Student Review - Otherlands: Museum for a Museum

28th February 2024
Petrie Museum
A review of Otherlands: Museum for a Museum by Antara Basu, UCL student journalist

Image © Reliant Imaging

Otherlands: Museum for a Museum, crafted through seamless collaboration between first-year BSc Architecture students and the UCL Petrie Museum of Egyptian and Sudanese Archaeology, presents a captivating fusion of creativity and history. Unveiling six distinctive installations, the two-day public showcase draws profound inspiration from a pantheon of 12 ancient Egyptian deities:

  • Amun (God of the air)
  • Horus (God of the sky)
  • Nephthys (Goddess of mourning, friend and protector of the dead)
  • Anubis (God of funerary rites, embalming and dead)
  • Ra (God of the sun)
  • Set (God of desert and chaos)
  • Isis (Wife of Osiris, Goddess of protection, good fortune, protector of the dead)
  • Osiris (God of the underworld, judge of the dead)
  • Ptah (the creator, God of craftsmen, mastermind of the universe)
  • Thoth (God of knowledge)
  • Khnum (God of the source of the Nile)
  • Tefnut (Goddess of moisture, dew and rain)

In October 2023, 90 architecture students came together in six groups to respond to the Museum’s collection of Egyptian archaeology. This innovative endeavour navigated the realms of time and space and explored themes of micro-environments, the afterlife, use, immateriality and display. Utilising the thematic essence of these deities, they constructed installations that transcend conventional boundaries, essentially creating a museum within a museum.

The exhibition emerges as a testament to the symbiotic relationship between the ancient and the contemporary, and defies temporal constraints and spatial confines, inviting spectators to enjoy the interplay of time and physical space.

The installations form a harmonious tapestry, weaving together these deities and contemporary architectural innovation. The Tapestry of Being intricately intertwines Nephthys and Anubis, creating a narrative that transcends life, death, and the afterlife.

The Seen and Unseen symbolises the connection between Horus and Amun, inviting participants on a sensory journey blurring the lines between visible and invisible realms.

Ra/Set adds a poignant layer, emphasising the dichotomy of Ra symbolising stability and routine and Set embodying chaos, unpredictability and the need for adaptation.

Rain, River, Flood explores the constraint of museum spaces, embodying Tefnut and Khnum's manifestations through a mesmerising water cycle initiated by human intervention.

Emeritus Gods pays homage to retired deities, with a crescent moon symbolising Thoth and introducing the theme of enlightenment through crocheted weaves. Lastly, Osiris and Isis: Sanctuary involves a curated performance and cocoon structure, symbolising the eternal cycle of life in the reconstruction of the body.

The brilliance of the Otherlands is not confined to the realm of architecture; it is an inclusive showcase open to all, transcending the boundaries of expertise to resonate with audiences beyond architecture students. What sets this apart is the delicate and meticulous weaving together of diverse ideas and specific details, a testament to the remarkable effort and attention to detail invested by the students.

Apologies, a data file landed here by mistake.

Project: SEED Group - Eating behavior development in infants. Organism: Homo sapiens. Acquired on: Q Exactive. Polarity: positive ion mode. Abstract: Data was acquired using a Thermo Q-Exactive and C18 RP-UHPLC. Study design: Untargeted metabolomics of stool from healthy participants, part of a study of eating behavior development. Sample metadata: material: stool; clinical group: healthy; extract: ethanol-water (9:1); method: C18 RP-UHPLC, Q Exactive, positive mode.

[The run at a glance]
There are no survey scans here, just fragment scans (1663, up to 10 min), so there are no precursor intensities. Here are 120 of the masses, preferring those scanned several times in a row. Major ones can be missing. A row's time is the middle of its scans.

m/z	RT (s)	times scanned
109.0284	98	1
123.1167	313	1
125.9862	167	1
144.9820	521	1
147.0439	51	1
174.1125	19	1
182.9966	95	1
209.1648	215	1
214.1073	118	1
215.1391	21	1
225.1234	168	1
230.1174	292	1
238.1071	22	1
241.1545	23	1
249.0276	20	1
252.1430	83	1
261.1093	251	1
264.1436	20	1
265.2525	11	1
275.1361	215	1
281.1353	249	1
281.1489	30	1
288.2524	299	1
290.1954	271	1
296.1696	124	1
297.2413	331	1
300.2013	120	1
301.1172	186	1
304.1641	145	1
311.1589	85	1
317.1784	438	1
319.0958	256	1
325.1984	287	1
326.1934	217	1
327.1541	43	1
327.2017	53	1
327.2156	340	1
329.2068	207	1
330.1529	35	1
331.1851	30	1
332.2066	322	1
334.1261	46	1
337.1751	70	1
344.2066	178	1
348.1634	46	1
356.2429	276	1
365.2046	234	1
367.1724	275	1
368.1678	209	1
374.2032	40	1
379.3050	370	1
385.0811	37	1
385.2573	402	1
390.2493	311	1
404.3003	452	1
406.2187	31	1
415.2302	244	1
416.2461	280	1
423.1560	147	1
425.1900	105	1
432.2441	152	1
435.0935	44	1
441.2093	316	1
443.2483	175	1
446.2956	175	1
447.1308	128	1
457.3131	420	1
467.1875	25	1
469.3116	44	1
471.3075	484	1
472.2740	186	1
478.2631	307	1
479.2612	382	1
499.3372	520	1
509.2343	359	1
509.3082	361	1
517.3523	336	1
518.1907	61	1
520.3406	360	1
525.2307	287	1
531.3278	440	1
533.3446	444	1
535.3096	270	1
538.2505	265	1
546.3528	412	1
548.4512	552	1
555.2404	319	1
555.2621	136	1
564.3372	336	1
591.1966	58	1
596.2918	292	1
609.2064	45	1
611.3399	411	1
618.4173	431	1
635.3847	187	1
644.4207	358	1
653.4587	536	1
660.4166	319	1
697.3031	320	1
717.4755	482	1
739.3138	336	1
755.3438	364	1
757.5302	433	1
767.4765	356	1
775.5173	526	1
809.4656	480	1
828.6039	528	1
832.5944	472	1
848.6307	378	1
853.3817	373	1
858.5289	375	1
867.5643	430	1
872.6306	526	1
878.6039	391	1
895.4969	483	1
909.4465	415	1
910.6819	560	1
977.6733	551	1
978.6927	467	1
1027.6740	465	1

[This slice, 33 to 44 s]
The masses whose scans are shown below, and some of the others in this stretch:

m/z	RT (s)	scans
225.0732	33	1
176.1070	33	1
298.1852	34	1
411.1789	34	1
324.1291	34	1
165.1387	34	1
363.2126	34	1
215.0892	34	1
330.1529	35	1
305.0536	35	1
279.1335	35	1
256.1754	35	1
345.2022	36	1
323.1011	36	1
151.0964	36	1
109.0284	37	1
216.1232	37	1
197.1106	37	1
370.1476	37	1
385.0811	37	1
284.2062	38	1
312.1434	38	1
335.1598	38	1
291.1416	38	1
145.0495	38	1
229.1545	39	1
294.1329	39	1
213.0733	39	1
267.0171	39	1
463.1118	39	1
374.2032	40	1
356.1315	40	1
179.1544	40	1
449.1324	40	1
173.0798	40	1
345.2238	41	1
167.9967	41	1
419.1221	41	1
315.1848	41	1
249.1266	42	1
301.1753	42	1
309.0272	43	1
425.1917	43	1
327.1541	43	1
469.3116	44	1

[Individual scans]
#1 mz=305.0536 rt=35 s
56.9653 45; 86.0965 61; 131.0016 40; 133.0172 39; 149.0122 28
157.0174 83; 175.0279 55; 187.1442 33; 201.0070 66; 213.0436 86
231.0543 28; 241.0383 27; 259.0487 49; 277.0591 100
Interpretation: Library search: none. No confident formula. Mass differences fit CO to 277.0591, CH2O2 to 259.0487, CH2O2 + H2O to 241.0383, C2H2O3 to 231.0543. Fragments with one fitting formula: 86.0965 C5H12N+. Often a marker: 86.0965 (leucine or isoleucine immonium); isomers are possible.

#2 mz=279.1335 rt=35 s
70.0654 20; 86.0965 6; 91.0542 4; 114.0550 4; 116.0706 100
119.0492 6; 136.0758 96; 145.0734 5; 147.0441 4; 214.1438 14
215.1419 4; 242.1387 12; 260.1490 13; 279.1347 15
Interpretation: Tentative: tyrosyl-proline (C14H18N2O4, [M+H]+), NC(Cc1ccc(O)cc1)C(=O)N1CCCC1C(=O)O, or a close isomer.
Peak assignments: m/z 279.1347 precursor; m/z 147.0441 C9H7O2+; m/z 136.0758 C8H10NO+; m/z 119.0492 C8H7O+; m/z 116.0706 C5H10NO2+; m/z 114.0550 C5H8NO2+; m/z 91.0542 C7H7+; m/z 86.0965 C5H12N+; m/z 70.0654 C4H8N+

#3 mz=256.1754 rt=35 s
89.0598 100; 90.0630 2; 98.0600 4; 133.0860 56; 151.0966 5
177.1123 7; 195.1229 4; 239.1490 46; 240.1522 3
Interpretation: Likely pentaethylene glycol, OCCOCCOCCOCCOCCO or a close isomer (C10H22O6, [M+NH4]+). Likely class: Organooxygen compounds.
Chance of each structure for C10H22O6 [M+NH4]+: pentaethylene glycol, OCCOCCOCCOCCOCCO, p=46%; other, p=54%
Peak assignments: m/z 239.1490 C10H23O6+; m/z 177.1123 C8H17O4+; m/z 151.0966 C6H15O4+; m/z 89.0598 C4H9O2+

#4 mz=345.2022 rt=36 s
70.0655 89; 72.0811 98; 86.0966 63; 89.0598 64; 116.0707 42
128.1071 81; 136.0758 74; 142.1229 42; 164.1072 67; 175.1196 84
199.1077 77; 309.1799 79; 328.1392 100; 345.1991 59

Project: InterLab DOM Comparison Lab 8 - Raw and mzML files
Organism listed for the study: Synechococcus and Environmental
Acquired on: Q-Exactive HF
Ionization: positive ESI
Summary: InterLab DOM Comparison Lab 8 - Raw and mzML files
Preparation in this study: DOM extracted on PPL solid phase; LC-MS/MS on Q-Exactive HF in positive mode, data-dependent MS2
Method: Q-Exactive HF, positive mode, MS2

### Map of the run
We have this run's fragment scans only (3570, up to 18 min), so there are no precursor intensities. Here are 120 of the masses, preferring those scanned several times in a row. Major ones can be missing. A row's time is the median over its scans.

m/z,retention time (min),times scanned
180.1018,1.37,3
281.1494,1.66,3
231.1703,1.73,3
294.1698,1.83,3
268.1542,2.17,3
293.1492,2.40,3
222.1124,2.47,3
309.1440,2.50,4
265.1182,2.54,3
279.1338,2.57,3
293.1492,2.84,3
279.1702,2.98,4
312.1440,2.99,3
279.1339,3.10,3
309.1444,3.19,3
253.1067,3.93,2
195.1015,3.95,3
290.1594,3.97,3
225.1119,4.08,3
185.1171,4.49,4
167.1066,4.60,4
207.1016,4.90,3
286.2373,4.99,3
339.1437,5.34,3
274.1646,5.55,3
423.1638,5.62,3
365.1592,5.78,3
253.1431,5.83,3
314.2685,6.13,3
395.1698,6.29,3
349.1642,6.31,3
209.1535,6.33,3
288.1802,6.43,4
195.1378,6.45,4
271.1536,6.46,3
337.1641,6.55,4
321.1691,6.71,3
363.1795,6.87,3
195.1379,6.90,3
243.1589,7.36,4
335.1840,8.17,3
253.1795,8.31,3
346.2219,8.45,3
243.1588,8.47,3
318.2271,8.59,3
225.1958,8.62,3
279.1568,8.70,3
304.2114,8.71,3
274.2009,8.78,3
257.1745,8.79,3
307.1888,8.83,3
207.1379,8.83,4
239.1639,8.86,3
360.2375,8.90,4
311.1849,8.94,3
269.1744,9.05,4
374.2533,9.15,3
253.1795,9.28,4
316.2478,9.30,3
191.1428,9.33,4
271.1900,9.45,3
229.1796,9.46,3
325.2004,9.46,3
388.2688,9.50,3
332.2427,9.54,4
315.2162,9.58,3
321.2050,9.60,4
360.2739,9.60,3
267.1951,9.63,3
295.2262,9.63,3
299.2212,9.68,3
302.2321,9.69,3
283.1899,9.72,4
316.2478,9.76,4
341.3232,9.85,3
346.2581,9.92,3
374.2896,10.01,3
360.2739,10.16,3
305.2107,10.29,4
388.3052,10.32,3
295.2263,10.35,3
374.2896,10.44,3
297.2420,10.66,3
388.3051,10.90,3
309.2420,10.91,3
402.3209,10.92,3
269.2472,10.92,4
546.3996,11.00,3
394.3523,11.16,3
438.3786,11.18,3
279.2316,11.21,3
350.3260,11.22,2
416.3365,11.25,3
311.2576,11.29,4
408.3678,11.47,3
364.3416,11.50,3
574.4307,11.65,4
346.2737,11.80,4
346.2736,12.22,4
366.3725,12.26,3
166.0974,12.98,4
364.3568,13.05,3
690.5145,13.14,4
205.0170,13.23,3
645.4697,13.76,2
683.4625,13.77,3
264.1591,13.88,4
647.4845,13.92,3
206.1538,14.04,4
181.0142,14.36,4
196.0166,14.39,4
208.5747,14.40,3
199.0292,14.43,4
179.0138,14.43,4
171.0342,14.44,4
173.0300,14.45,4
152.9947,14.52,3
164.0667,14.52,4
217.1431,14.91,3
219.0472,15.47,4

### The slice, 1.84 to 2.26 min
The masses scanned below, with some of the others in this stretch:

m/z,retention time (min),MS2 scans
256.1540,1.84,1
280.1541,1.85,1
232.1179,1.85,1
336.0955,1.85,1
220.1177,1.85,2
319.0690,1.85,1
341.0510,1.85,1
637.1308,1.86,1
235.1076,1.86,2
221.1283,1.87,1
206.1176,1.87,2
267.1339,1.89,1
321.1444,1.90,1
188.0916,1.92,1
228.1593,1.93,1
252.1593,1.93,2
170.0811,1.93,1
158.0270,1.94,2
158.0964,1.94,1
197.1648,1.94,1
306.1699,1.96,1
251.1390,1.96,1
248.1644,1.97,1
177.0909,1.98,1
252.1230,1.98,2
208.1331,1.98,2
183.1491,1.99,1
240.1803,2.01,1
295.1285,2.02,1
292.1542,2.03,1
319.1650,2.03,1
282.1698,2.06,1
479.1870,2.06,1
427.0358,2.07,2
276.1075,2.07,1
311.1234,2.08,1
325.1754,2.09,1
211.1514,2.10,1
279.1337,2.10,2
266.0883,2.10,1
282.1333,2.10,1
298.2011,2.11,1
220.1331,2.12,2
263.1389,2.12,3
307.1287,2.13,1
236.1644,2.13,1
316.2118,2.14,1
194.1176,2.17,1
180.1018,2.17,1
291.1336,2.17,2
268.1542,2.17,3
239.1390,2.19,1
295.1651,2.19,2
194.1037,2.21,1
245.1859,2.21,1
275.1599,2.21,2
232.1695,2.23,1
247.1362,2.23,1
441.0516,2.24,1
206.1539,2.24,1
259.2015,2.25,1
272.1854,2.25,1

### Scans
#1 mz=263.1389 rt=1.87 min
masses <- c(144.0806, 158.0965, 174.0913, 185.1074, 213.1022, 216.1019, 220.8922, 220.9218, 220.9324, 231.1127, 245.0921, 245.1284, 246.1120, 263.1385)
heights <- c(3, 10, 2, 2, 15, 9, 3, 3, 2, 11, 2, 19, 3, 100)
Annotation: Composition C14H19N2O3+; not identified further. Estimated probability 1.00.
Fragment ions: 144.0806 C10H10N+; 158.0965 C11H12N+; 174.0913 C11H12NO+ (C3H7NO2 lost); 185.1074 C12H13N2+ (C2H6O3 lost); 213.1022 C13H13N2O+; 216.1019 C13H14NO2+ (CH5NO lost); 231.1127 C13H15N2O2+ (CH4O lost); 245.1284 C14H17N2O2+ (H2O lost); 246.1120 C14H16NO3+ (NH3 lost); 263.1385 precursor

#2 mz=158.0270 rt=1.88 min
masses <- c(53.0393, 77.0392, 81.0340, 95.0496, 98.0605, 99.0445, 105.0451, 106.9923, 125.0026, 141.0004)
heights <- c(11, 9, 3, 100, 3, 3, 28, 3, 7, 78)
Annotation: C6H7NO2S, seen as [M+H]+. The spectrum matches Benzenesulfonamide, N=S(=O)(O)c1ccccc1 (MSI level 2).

The exhibition unfolds as a tapestry of contrasts, exemplified by Rain, River, Flood where the conscious industrial aesthetic, reminiscent of manmade structures, encounters the celestial energies harnessed through human interaction. The exhibition plays with colours, using materials in congruence with hues associated with deities and integrating them with the existing collections in the display cabinets. The Seen and Unseen incorporates wooden stands resembling the feet of a falcon and pays homage to Horus, adding an extra layer of symbolism.

This careful consideration of materials, colours, and symbolic details not only showcases the students' artistic prowess but also ensures a harmonious integration of their creations into the broader museum context, creating an immersive experience that captures the essence of ancient Egyptian mythology.

The thoughtful incorporation of interactive elements, designed to engage the audience physically, adds an extra layer of immersion to the overall experience. The exhibition becomes a dynamic space where spectators can actively participate, breaking the traditional barrier between observer and art. This deliberate choice to play with space not only underscores the innovative spirit of the showcased installations but also caters to the unique setting of the Museum. The carefully crafted pieces invite the audience to physically interact, offering a hands-on engagement that transforms the viewing experience into a participatory journey.

Otherlands: Museum for a Museum left an indelible impression, with its delicate interplay of interactive elements, attention to symbolic details, and inclusive design. I left thoroughly impressed by the meticulous craftsmanship and thoughtful integration, making Otherlands a remarkable testament to the enduring resonance of ancient mythology within modern artistic expression.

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